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July 05, 2018 - Image 10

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The Michigan Daily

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Thursday, July 5, 2018
The Michigan Daily — michigandaily.com

On Friday, there was an
airplane hovering somewhere
over the Midwest. This is not a
shocking revelation, but what
was in that plane makes the
story intriguing.
pound wrestler Adam Coon, a
recently-minted Michigan alum
who had just qualified for the
Senior World Wrestling Team
— a glorious position paired
with elite company.
For any other wrestler that
weekend, it could be assumed
that they would’ve been flying
back home to celebrate or rest
after their showing at the World
Team Trials in Tulsa, Okla. But
Coon is not any other wrestler.
opponent Robby Smith in the
himself celebrate. He had to fly
to Bethlehem, Penn. to compete
in the Freestyle World Team
Trials. Attempting to qualify
for both squads, Coon had to
consistently remain in attack
mode in order to see his goals

Coon would then go on to drop
the two matches — essential for
making the team — to another
former opponent, world bronze
medalist Nick Gwiazdowski, in
the Final X event at Lehigh.
It was a weekend to remember
for the heavyweight with highs
and lows, and, as he described
it, the longest sleep of his entire
circumstances, but would end
with two drastically different
To kick things off, Coon began
his World Team qualification
campaign against a man he had
just lost to in the U.S. Open, a
tournament prior to the World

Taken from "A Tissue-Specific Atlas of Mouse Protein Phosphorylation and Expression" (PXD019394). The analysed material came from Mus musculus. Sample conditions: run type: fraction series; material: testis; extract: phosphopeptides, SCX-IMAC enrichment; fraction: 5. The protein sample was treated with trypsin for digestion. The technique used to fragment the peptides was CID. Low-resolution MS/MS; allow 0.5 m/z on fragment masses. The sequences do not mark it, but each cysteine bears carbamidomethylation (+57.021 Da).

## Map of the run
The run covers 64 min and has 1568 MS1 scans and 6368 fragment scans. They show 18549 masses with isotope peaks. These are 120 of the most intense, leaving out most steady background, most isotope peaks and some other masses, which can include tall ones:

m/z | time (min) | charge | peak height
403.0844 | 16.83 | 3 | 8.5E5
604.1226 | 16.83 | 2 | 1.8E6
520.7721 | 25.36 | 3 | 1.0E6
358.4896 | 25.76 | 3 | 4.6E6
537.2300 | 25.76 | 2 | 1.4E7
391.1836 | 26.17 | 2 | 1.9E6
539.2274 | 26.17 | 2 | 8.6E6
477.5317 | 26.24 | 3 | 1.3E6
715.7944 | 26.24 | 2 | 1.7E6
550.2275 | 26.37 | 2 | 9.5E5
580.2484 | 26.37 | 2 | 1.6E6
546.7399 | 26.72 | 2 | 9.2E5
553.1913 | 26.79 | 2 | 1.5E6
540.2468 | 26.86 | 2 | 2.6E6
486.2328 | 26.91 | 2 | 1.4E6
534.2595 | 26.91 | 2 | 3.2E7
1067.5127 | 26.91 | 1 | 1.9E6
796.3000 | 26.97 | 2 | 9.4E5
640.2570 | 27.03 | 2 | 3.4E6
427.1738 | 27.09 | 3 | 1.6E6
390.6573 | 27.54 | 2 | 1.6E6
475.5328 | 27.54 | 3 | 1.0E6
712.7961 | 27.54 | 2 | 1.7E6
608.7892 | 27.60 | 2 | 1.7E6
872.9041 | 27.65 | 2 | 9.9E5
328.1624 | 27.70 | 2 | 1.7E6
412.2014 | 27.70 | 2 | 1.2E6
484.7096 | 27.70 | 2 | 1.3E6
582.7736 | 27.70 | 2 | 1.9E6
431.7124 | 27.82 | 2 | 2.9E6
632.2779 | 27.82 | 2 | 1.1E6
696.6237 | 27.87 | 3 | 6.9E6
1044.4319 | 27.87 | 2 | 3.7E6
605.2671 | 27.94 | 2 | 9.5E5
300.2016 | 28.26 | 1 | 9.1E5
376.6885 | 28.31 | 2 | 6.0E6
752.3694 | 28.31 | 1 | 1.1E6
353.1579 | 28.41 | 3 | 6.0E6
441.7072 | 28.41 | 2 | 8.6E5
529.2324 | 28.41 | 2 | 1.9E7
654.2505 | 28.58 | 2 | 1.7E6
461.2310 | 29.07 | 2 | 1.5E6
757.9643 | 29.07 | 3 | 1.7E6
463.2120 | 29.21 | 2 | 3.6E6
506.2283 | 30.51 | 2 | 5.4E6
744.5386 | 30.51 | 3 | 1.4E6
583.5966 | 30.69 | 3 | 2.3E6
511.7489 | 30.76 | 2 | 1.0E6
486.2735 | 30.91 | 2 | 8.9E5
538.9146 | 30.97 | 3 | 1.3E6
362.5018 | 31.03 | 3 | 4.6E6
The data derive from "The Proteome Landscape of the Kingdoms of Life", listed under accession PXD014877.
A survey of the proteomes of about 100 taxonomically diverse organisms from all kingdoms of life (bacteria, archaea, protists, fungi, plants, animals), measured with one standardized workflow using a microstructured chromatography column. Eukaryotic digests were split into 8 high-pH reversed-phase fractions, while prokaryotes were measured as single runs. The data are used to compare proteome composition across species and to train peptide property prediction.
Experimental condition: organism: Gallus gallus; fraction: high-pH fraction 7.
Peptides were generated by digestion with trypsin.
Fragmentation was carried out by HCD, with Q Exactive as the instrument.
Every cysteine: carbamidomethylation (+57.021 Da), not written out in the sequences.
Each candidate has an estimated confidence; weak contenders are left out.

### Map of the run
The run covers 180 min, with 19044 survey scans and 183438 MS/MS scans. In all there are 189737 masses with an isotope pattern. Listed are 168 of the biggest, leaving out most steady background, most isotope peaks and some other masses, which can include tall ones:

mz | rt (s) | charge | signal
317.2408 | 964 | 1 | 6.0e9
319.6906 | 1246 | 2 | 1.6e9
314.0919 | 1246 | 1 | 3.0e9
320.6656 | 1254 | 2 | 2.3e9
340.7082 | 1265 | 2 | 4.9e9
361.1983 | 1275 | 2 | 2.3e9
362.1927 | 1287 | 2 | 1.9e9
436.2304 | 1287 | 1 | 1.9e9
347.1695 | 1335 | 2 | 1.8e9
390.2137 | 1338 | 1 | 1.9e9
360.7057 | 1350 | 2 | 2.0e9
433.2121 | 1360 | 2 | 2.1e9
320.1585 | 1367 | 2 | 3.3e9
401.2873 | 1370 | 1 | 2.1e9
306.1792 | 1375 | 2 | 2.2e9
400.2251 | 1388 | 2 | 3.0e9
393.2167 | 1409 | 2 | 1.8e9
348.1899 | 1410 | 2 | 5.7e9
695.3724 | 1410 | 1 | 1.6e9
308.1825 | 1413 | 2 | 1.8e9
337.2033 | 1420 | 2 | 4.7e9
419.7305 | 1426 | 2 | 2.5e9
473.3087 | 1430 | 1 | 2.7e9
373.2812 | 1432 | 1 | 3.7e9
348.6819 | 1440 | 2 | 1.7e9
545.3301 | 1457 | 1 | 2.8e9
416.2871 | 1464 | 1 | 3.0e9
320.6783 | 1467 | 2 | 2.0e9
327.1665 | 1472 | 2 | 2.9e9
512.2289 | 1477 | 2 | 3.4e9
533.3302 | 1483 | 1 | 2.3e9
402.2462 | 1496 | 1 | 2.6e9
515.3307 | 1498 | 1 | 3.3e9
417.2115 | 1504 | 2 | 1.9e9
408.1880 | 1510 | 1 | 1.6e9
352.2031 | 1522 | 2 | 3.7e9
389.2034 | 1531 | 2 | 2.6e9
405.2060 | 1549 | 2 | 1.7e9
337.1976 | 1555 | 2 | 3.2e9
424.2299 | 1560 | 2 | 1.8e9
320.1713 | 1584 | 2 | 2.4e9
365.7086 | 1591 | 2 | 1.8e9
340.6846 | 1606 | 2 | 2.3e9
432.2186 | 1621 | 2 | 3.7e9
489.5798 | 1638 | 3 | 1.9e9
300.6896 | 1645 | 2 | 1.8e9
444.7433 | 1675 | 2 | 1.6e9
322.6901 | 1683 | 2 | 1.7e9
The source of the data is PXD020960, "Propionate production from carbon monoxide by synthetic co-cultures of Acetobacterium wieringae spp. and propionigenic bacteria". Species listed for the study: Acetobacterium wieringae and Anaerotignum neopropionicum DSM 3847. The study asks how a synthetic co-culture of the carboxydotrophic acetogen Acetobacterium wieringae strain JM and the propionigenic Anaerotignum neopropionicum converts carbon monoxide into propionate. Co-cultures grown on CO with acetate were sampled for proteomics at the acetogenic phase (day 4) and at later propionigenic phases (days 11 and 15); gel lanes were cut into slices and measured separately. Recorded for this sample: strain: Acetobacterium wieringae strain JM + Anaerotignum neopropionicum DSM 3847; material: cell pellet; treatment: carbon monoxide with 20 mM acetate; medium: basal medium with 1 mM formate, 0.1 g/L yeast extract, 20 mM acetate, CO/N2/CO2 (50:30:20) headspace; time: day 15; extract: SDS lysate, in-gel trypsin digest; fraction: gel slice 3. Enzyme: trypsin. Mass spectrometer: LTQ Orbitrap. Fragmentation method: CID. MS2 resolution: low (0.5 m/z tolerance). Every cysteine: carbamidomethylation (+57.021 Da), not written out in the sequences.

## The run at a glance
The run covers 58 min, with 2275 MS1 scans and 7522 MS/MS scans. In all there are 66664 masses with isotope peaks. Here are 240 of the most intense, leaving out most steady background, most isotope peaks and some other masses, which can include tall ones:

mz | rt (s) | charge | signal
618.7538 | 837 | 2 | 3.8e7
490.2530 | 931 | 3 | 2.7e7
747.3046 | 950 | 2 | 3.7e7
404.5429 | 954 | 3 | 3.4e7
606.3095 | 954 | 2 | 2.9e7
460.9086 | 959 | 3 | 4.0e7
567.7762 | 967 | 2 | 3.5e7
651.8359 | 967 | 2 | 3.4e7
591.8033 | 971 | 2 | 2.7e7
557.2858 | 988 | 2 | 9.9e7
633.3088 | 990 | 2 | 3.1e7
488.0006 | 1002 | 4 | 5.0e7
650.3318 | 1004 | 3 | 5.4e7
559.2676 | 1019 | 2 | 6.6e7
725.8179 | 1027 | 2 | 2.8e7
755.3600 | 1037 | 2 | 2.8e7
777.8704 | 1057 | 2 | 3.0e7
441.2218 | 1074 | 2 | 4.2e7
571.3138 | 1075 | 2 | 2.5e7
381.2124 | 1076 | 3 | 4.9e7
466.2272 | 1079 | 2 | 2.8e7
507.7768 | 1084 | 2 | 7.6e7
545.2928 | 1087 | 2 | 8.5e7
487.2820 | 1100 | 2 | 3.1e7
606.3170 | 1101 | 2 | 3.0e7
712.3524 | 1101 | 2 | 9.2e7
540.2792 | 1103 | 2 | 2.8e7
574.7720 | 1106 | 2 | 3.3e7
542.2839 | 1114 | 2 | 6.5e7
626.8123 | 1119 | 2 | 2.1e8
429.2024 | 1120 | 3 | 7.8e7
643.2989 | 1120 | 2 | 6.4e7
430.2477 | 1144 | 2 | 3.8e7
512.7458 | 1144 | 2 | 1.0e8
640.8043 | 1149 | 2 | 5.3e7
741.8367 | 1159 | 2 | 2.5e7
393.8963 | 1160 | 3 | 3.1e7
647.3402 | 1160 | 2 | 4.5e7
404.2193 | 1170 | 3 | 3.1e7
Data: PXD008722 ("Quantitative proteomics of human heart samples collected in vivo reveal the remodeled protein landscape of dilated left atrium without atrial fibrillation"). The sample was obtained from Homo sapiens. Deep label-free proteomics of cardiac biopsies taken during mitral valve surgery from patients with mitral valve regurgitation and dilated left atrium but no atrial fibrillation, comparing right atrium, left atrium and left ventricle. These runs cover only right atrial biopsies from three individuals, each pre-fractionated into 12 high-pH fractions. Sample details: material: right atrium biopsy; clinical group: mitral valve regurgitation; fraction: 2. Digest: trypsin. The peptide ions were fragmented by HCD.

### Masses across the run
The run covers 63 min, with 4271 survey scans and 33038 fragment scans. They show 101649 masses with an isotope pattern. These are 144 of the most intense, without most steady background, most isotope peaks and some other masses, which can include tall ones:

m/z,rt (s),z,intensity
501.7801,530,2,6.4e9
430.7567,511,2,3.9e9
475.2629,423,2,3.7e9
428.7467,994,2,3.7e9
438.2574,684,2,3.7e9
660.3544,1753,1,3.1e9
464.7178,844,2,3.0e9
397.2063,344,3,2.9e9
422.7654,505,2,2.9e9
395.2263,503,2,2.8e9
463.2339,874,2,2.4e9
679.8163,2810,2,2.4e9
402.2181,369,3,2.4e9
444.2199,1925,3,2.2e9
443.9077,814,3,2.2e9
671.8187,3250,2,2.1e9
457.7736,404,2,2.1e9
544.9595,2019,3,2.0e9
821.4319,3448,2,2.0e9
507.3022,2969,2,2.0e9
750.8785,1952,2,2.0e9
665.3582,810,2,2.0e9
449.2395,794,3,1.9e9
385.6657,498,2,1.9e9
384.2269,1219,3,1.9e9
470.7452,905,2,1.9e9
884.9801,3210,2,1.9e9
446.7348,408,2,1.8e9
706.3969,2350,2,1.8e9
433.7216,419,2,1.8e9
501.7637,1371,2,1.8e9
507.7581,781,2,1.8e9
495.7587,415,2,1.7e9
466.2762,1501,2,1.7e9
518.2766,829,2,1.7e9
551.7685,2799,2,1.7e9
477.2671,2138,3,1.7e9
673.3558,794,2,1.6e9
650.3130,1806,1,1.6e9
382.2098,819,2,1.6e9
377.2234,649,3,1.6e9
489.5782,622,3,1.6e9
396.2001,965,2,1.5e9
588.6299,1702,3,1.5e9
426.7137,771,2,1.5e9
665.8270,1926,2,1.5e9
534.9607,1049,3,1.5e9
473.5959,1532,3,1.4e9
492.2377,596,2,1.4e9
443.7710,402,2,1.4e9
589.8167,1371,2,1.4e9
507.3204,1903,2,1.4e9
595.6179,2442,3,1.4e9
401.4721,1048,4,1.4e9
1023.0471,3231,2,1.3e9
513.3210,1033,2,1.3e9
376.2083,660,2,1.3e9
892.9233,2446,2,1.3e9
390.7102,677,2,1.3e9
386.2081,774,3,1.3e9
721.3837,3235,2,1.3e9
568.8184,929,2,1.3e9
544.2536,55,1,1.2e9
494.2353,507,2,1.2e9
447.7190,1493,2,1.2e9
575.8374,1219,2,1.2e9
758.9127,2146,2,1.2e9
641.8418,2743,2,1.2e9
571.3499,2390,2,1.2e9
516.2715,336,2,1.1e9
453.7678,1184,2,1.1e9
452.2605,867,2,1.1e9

Team Trials — four-time Greco
World Team member and 2016
Olympian Robby Smith.
In the U.S. Open, Smith was
able to set the tone early and
cruise to a 5-0 victory over the
Michigan man. But since being
named an NCAA All-American
automatically qualified Coon
for the World Team Trials, a
rematch seemed inevitable.
Closing the gap set during

the Open, Coon looked like a
new man on the mat and out-
muscled Smith for a 3-1 first
round win in a best-of-three
series. Looking to put things
away and earn his spot on the
World Team, Coon entered into
an impeccably close second
match. Narrowly trailing late
into the bout, Coon laid it all
on the line and slammed the big
man down for a last-second pin
to put Smith away for good.
“It was a little different
wrestling with him,” Coon said.
“I made some small adjustments
in strategy, and it worked on
a bunch of small positioning
things that took a lot of work.
And it was just that small
change that ended up leading
to a pin. I mean he’s a fierce
competitor, so it was great to be
able to take a couple away from
him, but I know he’s gonna be
able to come back very strong,
so I have to make sure I’m ready
to go when he comes back.”
in his ability to pummel with
Smith and hold his position,
which ultimately led to the
victory. Being able to set your

position against a guy with
the command and upper-body
strength of Smith is no easy
feat. In fact, it had seemed
almost impossible for Coon